This feature on Farmer Ricky is part of Loudoun Economic Development’s award-winning Farmer Trading Card series, spotlighting farmers as heroes to our community. For more information on the Farmer Trading Card 2024 starting lineup, please visit Loudoun Farms.

Have you ever thought about how short the strawberry harvest season is? As the first fruit available from Loudoun Farms in springtime, it’s a hallmark of the seasons changing and the bountiful harvest that’s to come – but it only lasts a few short weeks.

A whole year of preparation goes into preparing the soil, selecting the seeds, planting, nurturing and harvesting. Then they’re gone.

The same short harvest window applies to Christmas trees at the end of the growing season for Loudoun Farms. The county is home to more than a dozen tree farms specializing in the holiday varietals, and are some of the closest to Washington, D.C., that offer the unique experience of selecting and cutting your own.

These farms are traditionally open to customers around Thanksgiving and are only open on weekends through the middle of December. Some farms only open for a weekend of two, and some don’t open at all.

Why the limited shopping window?

Unlike produce farmers, who make decisions months in advance, tree farmers must forecast for demand years or even decades in advance. As a result, tree farmers limit the number of trees sold each year, aiming to sell around 10% of their inventory to stay on a sustainable cycle.

Rainfall, blights and insects, as well as the availability of labor, can have a ripple effect for years, and change a farmer’s calculations. The long view is usually the best perspective.

“A lot of people have the misconception that I plant the trees in March and they’re ready to cut in December,” Farmer Ricky Hoybach explained from his fields at Country Loving Christmas Tree Farm, nestled between Brambleton and Creighton Farms. “I’ve learned to have patience. It takes many hours of attention per tree each year, and over a decade to grow a Christmas tree.”

Farmer Ricky got into the Christmas tree business because of his love for the holiday season, something he cultivates all year long.

“I love all of the holidays, the time with family, and making traditions,” he explained. “We started planting here in about 2000, but it took us 10 years to open the gates.”

So how has Farmer Ricky managed the downtime? He pairs County Loving Christmas Tree Farm with his other business, American Lawn Brothers, which he started in 1985. The two businesses work symbiotically between the seasons.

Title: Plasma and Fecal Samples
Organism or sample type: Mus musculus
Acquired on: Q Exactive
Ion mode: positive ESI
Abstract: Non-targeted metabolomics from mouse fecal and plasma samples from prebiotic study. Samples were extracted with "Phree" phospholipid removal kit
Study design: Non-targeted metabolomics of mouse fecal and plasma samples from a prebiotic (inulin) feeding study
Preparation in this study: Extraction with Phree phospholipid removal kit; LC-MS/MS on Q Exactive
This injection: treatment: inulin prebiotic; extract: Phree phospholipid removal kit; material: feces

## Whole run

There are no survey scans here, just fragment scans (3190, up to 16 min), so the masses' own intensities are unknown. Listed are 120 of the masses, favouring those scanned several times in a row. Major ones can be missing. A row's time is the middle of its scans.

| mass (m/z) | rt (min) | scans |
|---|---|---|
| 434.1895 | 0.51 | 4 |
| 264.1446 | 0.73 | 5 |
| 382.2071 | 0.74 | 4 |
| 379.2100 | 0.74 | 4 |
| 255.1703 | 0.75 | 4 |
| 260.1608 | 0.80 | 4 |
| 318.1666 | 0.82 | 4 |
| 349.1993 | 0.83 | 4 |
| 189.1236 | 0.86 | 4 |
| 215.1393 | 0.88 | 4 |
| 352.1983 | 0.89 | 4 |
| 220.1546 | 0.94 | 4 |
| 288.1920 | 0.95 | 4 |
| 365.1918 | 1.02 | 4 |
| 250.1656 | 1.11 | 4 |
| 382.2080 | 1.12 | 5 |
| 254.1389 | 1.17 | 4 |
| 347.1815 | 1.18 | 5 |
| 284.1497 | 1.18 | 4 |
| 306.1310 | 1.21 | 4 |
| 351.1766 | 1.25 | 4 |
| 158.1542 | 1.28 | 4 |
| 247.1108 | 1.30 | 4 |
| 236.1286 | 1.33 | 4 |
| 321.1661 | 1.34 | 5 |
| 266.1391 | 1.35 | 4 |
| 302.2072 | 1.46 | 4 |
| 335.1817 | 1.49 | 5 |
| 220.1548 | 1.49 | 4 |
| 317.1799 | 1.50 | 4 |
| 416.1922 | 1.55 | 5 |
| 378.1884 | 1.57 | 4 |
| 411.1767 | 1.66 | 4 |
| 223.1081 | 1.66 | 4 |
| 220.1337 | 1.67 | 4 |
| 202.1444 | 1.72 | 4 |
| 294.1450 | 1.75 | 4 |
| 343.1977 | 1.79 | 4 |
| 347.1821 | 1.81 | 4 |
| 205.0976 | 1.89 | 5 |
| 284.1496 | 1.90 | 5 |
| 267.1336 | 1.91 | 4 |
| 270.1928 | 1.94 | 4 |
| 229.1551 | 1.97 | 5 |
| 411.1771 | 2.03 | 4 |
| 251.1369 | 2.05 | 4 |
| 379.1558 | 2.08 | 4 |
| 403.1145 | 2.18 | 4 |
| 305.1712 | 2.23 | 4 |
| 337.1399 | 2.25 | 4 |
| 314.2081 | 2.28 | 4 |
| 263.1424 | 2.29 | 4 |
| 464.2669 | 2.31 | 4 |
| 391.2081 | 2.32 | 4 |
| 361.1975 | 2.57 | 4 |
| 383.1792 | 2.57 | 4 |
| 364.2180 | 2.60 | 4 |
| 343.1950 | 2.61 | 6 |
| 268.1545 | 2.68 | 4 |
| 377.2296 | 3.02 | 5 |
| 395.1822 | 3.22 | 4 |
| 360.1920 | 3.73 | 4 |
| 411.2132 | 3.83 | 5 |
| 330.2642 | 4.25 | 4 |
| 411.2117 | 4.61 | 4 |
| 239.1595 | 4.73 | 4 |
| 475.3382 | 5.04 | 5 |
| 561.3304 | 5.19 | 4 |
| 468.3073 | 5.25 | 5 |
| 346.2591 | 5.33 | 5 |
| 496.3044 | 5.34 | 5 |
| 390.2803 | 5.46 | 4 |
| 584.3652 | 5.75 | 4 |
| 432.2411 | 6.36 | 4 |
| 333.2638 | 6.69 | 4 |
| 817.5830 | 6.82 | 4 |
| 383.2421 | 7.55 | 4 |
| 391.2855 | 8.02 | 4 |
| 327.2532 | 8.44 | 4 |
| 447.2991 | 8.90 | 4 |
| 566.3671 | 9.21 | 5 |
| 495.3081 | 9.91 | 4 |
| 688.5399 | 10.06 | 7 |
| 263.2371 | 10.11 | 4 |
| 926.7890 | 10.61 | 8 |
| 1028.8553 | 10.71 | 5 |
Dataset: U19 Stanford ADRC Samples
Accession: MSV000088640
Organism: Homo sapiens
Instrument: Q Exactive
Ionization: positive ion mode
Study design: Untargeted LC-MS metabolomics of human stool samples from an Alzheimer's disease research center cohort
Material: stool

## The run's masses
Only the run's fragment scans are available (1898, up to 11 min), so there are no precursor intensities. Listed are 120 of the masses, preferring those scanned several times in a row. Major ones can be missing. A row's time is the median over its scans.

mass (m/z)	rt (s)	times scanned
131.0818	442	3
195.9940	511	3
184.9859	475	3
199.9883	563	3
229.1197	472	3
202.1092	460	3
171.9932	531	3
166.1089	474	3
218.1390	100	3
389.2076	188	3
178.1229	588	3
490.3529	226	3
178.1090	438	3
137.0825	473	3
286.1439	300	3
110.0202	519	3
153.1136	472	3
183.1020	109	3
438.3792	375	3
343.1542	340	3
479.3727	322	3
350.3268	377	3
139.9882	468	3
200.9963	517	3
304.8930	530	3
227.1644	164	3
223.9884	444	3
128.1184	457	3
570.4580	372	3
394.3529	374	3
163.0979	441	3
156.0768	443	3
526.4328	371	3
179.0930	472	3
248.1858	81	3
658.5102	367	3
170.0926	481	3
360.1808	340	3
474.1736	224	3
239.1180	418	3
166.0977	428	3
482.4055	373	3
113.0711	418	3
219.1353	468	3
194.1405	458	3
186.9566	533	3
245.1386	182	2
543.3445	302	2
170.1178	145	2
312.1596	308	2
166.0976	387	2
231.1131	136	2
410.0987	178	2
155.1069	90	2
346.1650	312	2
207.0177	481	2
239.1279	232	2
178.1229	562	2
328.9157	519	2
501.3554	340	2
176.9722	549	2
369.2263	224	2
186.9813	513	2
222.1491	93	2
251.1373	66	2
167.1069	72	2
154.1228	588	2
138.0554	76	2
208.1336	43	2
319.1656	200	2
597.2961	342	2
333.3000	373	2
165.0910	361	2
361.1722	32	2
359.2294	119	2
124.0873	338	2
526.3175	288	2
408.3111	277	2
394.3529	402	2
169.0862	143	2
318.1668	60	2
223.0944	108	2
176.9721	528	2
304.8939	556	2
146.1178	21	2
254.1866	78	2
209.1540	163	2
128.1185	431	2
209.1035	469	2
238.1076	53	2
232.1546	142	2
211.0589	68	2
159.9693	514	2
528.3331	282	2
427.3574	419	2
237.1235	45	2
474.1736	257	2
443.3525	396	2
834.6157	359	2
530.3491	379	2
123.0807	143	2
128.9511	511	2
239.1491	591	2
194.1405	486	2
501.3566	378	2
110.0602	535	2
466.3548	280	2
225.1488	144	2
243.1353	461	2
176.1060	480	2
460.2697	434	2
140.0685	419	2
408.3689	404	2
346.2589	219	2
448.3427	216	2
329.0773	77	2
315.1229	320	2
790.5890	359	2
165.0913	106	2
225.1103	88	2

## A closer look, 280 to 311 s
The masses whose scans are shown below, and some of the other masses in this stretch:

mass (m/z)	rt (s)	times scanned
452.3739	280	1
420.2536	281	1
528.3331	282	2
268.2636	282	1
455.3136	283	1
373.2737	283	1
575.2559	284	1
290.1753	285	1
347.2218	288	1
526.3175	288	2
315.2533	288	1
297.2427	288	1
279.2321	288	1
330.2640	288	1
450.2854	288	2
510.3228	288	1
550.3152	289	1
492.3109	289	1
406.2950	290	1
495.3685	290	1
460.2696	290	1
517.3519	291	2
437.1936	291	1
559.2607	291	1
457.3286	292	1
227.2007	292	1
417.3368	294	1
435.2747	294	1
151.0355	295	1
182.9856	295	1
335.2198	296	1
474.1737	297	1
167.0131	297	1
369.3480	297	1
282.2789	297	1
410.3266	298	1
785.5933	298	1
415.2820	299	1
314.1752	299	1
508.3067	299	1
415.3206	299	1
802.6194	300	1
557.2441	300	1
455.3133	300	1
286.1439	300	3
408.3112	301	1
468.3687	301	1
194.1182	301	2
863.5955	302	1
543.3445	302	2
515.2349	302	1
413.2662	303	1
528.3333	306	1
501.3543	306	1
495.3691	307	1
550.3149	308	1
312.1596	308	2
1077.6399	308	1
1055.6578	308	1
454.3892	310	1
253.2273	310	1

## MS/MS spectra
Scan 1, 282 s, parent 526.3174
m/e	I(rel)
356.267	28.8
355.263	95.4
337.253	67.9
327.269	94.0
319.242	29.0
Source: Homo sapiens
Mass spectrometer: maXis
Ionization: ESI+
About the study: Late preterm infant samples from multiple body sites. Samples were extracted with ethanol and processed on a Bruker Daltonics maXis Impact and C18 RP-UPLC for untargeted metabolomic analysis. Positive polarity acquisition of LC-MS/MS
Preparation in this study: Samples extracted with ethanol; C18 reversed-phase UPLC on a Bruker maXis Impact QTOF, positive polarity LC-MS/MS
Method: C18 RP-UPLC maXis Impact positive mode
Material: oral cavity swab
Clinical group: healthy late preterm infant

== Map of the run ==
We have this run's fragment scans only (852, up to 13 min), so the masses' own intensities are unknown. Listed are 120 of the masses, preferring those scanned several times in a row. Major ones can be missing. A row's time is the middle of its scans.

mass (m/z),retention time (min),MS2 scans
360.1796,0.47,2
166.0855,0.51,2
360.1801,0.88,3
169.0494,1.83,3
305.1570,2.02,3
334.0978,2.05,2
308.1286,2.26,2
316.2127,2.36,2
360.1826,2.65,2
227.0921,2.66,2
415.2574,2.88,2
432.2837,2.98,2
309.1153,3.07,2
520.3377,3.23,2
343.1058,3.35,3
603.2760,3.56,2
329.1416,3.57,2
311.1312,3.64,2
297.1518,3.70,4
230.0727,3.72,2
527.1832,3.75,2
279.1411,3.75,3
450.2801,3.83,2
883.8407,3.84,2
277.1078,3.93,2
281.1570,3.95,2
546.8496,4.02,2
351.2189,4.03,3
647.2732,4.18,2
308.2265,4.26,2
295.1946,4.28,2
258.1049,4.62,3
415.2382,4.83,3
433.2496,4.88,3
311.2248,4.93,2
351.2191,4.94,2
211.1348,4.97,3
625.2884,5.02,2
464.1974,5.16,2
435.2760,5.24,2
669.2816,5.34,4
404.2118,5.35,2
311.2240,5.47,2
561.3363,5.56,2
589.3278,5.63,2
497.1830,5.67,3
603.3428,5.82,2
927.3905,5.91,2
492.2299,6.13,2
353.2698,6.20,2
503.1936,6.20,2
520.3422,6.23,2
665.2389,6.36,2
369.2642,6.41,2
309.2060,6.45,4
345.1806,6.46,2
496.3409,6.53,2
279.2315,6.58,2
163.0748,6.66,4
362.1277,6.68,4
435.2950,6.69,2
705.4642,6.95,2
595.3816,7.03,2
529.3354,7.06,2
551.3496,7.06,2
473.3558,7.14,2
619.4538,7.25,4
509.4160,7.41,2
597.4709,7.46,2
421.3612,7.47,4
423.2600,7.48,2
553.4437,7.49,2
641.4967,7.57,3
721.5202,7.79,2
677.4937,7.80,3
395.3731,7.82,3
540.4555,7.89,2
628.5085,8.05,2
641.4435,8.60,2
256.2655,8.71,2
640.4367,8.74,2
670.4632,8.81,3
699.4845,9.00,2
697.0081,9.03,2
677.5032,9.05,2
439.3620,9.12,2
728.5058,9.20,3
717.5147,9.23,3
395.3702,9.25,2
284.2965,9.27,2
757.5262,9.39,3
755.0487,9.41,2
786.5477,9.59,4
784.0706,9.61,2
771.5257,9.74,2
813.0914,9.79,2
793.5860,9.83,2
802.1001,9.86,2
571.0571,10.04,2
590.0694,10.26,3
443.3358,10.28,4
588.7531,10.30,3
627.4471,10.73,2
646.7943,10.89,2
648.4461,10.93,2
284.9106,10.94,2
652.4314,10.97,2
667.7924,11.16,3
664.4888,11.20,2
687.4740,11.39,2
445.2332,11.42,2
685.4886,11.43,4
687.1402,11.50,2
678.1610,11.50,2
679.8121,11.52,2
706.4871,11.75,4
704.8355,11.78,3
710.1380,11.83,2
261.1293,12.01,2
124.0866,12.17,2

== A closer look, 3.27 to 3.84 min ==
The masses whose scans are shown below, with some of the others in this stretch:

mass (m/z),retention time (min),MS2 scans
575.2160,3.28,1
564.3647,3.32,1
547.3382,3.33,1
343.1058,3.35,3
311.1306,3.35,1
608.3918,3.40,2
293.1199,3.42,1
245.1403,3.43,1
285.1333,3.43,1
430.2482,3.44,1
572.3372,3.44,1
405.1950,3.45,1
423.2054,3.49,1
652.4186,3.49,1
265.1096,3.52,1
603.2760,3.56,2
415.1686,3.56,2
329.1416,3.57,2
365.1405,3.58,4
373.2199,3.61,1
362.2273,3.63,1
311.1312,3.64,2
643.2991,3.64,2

“Our Christmas tree farm offers me the opportunity to get fresh air and exercise while being productive,” Farmer Ricky explained. “Also, Christmas tree farming is a way to offer my employees from American Lawn Brothers a ton of hours during what is traditionally the off-season for most landscapers and farmers.”

Starting in 2020, there was a nationwide surge in demand for Christmas trees, as families looked to start or rekindle traditions during the pandemic. This has resulted in the sales of real Christmas trees increasing by about 20% to 25-30 million each year.

In the heart of Loudoun County, Country Loving Tree Farm has enjoyed a loyal customer base for 18 years, many of whom come out each year to celebrate the holiday season. Even though he only sees them once per year, he likes playing a role in their family traditions.

“Farming is hard work, but it’s fun when I get to see all the families come back year after year. We are family-owned and operated, and enjoy sharing the Christmas spirit with families,” he explained. “We have seen many of the same faces every December for years. It is amazing to see how fast the kids grow up.”

Farmer Ricky and his team oversee a robust variety of evergreens, including White Pine, Scotch Pine, Norway Spruce and Cedar trees. In addition to choose-and-cut trees, customers can also purchase fresh-made wreaths, garlands and other festive holiday greens.

Once the holiday season passes, the cycle of sustainability continues, as families can donate their trees back to Loudoun Farms.

“In January, when you’re done with your tree, you don’t have to put it in a landfill,” Farmer Ricky said. “Take all the ornaments off and donate the tree to area farms with pigs and goats who will eat the trees.”

If you’d like to meet and support Farmer Ricky, please visit the Country Loving Christmas Tree Farm website and follow the farm on Facebook for seasonal availability.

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